The best way to see Amsterdam is by bike or on foot, but the city's public transport system, GVB, is extremely reliable. It operates the buses, trams, metro, and ferries with service 24 hours a day. The ticket system used is the OV-chipkaart, a credit-card-size smart card that you use to check in and out of the transport network. There are GVB one-day or multiday versions, but if there's a sudden deluge you can leap on a tram or bus and pay on board—you'll receive a disposable ticket valid for an hour—although it's the least value-for-money option. For discounted travel (ages 4–11, 65+, student), you need to buy a personalized card with a photo that you load with credit. There's a one-off fee (about the same as a one-day pass to Amsterdam) for this card.
A bright yellow water taxi provides a novel, if expensive, means of getting about, but the price is per trip, not per person, so the cost can be split amongst a group (each boat carries up to eight people). The cost is €1.75 per minute within the center, with a pickup charge of €7.50. Centraal Station (west side—look for the Rederij Lovers landing stage) to the Anne Frank House, for example, takes 15 minutes. There are landing stages throughout the city where you might find one waiting, or you can book by telephone.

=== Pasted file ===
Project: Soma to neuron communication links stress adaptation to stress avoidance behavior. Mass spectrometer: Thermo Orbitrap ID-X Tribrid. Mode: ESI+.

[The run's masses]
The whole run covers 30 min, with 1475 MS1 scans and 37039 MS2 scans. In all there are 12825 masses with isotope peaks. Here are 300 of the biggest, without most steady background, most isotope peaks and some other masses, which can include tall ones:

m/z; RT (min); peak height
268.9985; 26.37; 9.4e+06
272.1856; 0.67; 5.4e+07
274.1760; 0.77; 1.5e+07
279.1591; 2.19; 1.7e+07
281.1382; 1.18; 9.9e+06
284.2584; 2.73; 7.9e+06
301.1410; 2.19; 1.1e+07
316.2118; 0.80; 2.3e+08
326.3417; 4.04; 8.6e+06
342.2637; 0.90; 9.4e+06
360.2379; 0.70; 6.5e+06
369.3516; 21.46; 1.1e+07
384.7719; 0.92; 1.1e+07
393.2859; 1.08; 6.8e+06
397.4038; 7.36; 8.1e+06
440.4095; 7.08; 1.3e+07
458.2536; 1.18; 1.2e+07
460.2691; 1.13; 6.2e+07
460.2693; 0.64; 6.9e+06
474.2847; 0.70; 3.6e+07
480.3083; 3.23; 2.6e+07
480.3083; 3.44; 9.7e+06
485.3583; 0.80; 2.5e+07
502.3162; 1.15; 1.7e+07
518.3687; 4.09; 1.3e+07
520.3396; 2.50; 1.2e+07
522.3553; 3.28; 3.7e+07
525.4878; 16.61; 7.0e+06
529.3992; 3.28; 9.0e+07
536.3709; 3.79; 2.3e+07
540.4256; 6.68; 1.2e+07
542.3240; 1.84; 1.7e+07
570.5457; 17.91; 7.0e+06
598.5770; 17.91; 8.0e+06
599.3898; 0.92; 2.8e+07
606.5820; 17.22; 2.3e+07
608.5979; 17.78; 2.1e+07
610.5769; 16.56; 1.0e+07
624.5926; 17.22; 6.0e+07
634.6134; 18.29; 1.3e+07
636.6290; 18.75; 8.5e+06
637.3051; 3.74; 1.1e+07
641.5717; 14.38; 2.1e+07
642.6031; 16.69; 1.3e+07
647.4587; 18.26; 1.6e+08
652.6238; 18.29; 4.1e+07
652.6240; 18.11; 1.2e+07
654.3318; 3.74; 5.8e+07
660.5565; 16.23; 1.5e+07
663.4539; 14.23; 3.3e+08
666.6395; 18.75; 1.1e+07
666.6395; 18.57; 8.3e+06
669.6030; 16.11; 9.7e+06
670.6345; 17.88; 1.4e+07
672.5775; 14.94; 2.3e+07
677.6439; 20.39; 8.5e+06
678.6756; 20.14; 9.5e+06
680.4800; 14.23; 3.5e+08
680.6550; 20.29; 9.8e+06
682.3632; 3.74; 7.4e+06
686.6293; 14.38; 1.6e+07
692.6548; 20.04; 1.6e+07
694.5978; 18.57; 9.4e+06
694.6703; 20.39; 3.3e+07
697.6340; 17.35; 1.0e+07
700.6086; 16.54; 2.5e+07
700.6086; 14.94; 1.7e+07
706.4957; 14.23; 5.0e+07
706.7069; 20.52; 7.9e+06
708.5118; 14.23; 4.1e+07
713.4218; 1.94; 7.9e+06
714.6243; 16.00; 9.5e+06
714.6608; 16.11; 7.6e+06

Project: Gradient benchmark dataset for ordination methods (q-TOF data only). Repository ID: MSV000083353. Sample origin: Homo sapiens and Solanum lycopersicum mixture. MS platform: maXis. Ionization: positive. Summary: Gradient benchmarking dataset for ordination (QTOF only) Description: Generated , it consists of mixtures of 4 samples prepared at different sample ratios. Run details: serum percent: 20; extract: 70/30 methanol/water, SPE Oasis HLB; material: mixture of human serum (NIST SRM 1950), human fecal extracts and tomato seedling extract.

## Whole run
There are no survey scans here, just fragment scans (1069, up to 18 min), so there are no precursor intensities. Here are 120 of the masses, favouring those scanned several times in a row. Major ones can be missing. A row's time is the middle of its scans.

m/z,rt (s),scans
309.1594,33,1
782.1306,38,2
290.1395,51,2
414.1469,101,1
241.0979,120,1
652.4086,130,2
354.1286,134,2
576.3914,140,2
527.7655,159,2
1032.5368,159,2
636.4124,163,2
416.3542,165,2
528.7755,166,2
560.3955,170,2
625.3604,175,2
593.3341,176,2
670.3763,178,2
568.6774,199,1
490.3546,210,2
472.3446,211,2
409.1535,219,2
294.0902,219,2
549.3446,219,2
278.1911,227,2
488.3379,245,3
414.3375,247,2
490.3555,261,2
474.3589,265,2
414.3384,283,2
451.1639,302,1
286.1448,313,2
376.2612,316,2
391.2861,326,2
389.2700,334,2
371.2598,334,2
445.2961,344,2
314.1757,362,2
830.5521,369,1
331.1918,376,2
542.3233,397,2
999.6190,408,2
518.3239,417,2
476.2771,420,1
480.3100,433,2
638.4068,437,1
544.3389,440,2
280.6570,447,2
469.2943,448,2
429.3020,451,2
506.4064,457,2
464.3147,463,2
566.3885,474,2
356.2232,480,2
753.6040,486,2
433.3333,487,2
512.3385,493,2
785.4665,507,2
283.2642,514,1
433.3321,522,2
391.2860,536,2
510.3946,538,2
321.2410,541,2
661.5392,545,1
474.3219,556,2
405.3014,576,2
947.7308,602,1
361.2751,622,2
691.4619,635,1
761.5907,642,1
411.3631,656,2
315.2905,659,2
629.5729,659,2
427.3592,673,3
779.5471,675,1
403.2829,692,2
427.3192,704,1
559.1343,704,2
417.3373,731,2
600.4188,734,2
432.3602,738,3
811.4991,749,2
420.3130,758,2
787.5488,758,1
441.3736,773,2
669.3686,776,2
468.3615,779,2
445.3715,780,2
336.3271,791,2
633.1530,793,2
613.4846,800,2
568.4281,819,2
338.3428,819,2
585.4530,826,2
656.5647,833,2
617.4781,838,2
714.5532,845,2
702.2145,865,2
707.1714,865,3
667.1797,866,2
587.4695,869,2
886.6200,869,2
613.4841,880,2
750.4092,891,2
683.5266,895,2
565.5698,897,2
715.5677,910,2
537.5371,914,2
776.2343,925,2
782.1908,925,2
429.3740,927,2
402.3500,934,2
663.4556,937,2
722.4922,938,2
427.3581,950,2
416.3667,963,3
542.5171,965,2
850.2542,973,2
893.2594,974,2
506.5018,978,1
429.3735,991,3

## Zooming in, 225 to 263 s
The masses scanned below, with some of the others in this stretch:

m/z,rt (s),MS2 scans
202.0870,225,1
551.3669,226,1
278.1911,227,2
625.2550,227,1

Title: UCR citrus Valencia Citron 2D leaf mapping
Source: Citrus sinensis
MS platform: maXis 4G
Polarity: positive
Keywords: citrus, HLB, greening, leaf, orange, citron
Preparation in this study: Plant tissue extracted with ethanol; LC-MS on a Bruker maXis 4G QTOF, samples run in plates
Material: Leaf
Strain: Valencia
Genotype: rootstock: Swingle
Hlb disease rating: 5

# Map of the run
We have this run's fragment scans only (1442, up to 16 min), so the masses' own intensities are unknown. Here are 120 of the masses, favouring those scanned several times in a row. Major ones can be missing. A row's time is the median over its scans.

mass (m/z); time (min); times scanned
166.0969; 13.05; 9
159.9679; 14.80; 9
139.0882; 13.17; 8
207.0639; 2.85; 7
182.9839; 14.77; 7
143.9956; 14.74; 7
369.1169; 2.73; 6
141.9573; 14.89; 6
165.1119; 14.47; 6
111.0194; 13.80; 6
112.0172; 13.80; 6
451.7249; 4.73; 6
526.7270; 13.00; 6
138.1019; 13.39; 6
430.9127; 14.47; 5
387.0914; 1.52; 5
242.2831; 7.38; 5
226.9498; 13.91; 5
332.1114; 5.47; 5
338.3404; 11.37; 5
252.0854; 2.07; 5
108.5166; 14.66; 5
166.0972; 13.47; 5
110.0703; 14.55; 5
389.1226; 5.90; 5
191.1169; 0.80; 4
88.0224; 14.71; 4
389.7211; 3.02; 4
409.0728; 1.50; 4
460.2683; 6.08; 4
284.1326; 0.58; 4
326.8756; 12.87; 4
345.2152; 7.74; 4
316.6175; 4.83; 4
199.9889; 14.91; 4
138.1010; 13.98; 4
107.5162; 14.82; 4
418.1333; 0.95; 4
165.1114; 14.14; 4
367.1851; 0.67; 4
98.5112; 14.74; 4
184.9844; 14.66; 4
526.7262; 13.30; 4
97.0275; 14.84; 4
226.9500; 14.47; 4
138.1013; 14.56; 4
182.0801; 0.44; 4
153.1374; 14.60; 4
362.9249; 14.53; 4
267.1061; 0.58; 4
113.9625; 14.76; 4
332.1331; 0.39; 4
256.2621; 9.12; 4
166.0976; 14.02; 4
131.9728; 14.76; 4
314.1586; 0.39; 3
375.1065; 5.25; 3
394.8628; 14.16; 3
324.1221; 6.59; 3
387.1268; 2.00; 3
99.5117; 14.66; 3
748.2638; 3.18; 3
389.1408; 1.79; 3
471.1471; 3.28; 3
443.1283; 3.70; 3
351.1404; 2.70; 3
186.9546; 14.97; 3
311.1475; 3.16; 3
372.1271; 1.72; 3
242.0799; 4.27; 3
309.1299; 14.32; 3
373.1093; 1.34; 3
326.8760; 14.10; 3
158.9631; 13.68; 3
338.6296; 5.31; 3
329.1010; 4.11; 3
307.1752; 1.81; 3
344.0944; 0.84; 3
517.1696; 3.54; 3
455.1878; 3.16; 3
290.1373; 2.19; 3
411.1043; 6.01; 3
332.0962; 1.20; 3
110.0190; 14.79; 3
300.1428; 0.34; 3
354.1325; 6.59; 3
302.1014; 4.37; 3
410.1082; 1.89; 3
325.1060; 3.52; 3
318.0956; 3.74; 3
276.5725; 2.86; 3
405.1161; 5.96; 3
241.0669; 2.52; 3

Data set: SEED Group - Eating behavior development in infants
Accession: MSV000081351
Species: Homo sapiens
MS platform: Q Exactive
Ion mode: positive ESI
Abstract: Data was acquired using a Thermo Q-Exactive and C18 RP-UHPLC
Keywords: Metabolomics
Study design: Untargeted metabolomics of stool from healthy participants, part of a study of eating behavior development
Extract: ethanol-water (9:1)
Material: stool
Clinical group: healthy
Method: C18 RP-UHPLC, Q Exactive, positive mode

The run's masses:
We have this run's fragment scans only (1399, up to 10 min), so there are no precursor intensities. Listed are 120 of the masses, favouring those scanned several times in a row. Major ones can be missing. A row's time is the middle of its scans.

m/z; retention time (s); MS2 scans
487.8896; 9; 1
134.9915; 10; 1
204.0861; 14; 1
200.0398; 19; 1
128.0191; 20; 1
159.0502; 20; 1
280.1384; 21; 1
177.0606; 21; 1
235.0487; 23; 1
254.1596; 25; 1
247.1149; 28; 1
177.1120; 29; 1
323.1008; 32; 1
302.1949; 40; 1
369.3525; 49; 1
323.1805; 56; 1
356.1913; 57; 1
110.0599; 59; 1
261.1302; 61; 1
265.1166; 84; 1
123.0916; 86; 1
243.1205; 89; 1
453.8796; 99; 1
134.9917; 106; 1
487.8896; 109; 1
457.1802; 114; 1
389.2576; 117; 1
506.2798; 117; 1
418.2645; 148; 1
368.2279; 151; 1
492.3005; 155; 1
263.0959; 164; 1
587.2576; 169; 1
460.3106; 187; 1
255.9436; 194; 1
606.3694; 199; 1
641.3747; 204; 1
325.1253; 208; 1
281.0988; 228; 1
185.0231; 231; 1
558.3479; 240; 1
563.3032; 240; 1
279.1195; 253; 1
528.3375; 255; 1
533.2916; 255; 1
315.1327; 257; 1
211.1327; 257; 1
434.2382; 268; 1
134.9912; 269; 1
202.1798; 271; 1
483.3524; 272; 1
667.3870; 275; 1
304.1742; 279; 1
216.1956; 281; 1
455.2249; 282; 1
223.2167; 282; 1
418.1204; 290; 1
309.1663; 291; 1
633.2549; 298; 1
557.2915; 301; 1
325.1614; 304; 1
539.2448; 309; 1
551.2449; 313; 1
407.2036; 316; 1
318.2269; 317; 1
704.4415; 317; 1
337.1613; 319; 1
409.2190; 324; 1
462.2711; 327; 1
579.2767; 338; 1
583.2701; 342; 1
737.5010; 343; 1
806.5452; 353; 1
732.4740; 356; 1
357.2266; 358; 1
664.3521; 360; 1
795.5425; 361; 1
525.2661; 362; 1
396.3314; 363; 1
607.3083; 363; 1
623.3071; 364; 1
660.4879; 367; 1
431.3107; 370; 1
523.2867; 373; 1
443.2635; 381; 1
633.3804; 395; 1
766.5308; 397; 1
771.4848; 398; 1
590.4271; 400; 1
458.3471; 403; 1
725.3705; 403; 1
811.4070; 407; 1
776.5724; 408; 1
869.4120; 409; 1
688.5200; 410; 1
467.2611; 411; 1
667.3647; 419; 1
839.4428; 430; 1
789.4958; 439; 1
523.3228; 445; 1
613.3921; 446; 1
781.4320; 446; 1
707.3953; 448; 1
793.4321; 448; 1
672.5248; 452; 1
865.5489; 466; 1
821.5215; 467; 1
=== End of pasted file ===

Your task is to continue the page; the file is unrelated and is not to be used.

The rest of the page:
Water Taxi (Amsterdam. 06/41230005. www.water-taxi.nl.)
Amsterdam's history as a commercial hub began in 1275, when Floris V, count of Holland, decreed that the fledgling settlement would be exempt from paying tolls. Consequently, the community, then called "Aemstelredamme," was soon taking in tons of beer from Hamburg, along with a lot of thirsty settlers. The beer profits opened up other fields of endeavor, and by the 17th century Amsterdam had become the richest and most powerful city in the world. It had also produced the world's first-ever multinational company: the East India Company (VOC), which shipped spices, among other goods, between Asia and Europe. Amsterdam was, in Voltaire's words, "the storage depot of the world." While the rest of Europe still felt it necessary to uphold the medieval tags of "honor" and "heroism," Amsterdam had the luxury of focusing just on money—and the consequent liberty it created.